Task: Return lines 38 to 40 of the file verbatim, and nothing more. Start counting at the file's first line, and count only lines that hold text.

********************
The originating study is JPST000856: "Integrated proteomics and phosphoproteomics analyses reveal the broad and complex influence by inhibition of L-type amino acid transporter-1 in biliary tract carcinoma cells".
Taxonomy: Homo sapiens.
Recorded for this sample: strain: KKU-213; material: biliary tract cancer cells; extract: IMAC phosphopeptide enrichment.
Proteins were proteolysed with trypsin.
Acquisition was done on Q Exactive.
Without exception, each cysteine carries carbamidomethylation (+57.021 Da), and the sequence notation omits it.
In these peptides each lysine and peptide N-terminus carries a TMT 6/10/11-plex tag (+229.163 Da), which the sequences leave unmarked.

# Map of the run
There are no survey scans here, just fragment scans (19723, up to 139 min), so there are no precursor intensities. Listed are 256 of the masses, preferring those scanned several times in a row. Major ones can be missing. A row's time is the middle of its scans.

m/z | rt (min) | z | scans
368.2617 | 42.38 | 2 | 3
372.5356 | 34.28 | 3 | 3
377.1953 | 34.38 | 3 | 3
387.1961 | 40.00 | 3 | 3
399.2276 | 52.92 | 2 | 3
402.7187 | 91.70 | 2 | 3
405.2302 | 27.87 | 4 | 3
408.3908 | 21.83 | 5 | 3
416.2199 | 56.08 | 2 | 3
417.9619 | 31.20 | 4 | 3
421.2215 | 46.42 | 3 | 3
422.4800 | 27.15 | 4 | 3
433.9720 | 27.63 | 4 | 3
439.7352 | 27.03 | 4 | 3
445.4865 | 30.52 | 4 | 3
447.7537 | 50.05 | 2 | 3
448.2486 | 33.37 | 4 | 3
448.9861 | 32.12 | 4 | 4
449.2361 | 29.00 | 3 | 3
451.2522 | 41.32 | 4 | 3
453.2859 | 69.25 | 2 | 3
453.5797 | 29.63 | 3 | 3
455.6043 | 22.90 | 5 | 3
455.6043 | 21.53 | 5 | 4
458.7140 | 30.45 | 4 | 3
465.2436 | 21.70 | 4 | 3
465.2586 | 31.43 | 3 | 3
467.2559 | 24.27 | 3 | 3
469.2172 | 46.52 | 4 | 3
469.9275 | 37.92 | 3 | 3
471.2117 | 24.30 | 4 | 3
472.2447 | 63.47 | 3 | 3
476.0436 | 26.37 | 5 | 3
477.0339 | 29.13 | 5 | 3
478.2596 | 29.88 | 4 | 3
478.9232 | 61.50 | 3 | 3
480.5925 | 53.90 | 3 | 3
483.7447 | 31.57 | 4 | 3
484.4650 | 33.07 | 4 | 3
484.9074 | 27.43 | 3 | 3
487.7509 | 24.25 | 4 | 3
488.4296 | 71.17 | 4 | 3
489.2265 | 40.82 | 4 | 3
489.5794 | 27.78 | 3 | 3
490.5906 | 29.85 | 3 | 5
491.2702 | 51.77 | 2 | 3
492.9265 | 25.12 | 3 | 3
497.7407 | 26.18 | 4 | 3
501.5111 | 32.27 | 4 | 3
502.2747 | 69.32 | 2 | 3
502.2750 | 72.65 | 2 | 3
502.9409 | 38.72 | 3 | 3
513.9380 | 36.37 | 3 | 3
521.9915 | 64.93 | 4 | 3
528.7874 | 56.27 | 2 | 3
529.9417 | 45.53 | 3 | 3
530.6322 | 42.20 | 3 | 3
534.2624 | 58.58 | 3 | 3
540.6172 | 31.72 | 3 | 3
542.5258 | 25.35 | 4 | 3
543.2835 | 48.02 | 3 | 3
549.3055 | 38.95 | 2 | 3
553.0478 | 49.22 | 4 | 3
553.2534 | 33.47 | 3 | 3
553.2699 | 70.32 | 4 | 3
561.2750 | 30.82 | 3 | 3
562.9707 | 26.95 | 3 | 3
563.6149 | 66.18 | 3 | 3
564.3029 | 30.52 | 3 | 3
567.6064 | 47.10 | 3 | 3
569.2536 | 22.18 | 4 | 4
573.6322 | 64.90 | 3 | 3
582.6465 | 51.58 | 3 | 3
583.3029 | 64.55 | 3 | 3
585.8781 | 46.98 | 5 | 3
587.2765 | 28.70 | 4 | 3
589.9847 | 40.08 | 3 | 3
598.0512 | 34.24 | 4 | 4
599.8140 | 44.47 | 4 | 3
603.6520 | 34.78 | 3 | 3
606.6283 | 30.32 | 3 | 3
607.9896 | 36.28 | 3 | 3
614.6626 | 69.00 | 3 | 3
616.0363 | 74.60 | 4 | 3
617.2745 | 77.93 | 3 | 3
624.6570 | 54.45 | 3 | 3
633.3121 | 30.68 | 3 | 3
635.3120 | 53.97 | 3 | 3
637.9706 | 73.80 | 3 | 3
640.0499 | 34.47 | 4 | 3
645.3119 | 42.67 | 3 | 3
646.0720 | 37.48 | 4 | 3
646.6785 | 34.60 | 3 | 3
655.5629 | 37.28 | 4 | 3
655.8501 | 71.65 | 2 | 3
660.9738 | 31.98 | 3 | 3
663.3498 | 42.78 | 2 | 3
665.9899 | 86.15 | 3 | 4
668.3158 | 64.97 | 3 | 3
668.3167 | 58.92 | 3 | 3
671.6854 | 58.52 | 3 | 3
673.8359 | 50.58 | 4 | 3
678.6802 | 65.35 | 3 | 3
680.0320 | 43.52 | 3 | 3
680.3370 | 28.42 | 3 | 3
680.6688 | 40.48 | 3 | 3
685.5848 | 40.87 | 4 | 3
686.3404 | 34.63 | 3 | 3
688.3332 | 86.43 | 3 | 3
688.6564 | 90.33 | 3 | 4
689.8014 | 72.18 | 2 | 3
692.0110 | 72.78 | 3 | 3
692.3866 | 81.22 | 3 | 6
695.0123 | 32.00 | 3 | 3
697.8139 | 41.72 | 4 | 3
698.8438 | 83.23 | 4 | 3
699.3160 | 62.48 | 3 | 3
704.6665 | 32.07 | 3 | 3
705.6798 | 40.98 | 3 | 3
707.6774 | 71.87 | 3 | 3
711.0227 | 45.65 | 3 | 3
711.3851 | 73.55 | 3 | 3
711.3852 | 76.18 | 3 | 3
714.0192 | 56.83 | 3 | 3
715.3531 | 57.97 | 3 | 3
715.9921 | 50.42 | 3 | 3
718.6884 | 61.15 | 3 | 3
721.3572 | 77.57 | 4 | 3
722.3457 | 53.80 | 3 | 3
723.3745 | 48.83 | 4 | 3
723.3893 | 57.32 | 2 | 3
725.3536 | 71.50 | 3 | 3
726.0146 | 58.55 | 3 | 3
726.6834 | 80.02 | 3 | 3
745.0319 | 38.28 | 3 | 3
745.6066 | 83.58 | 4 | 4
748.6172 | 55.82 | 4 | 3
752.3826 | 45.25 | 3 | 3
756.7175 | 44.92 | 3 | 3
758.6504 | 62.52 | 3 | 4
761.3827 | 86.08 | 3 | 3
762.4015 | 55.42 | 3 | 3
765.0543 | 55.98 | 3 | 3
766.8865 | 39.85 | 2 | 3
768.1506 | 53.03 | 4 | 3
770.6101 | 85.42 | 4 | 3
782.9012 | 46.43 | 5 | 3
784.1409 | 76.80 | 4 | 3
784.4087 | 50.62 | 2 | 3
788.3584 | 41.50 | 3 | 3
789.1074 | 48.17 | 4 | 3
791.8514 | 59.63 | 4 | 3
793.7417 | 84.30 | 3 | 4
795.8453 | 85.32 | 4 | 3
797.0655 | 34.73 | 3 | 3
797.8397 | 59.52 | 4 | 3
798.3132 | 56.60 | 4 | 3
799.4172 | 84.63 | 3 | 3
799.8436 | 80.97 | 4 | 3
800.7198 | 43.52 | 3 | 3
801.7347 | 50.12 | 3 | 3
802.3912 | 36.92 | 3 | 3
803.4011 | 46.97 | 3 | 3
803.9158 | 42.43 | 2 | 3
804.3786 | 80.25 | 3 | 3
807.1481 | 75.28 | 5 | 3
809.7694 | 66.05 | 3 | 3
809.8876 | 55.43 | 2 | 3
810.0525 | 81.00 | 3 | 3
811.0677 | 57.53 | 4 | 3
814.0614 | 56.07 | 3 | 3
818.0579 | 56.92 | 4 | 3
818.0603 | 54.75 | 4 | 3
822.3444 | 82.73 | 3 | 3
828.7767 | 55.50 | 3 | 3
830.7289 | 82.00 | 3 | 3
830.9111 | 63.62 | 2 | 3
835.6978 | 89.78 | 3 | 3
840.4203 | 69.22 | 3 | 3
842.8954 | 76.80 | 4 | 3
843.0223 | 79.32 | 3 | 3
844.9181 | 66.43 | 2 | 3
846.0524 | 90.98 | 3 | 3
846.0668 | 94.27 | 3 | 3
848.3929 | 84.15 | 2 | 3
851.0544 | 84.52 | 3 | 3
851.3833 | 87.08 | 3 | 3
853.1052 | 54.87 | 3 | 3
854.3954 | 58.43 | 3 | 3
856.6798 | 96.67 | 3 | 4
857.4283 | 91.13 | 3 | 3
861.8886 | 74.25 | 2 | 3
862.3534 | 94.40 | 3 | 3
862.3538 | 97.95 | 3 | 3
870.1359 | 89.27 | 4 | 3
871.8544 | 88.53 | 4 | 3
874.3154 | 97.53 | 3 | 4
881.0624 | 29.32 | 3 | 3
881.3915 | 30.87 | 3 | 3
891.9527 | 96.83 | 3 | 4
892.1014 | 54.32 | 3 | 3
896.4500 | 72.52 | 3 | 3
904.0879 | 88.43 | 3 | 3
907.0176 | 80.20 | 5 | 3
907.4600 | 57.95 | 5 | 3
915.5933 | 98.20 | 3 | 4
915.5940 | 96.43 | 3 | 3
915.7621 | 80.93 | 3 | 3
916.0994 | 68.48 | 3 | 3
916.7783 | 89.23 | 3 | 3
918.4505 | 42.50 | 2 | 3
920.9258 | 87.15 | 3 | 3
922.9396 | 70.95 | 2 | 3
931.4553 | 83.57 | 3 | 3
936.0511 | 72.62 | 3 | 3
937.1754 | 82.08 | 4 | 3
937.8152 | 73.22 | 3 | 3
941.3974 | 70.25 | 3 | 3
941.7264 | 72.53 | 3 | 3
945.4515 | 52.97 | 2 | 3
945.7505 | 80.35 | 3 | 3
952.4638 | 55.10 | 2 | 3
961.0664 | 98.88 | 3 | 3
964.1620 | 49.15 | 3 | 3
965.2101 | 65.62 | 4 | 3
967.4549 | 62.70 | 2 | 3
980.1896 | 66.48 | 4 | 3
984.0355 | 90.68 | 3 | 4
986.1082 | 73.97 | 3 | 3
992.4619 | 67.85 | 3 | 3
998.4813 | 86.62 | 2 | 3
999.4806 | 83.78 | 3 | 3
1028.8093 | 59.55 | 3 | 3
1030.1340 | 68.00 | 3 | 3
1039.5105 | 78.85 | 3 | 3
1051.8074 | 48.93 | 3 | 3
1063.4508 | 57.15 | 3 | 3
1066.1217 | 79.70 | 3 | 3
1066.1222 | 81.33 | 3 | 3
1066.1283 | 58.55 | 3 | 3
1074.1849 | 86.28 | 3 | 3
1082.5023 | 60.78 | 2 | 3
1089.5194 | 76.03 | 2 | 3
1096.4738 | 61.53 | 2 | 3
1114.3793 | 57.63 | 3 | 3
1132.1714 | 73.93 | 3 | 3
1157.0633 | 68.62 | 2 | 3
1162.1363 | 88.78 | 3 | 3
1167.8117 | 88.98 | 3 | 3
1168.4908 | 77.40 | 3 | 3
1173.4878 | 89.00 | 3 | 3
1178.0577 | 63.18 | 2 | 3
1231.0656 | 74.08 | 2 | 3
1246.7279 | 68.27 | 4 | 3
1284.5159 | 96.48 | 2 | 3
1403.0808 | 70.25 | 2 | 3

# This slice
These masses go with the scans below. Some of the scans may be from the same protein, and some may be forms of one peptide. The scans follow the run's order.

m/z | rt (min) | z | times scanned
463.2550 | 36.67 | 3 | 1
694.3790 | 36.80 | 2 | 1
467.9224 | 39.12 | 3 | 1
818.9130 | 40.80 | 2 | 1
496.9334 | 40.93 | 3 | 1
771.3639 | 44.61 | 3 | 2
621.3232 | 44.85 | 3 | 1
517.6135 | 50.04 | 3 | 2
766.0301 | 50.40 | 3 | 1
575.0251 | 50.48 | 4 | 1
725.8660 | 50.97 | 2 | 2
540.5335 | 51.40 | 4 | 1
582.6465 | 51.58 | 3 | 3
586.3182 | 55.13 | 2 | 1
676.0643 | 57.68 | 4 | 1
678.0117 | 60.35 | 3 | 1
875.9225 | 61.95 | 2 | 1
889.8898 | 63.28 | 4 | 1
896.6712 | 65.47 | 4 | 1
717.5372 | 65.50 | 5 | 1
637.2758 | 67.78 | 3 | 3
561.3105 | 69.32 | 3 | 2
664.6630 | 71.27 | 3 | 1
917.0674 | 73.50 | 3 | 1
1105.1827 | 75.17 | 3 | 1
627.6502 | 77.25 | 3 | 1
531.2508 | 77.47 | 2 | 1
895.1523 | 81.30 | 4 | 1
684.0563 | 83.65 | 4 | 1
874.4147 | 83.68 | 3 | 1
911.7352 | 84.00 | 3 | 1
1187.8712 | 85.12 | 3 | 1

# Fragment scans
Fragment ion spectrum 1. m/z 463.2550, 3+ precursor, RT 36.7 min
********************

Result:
467.2559 | 24.27 | 3 | 3
469.2172 | 46.52 | 4 | 3
469.9275 | 37.92 | 3 | 3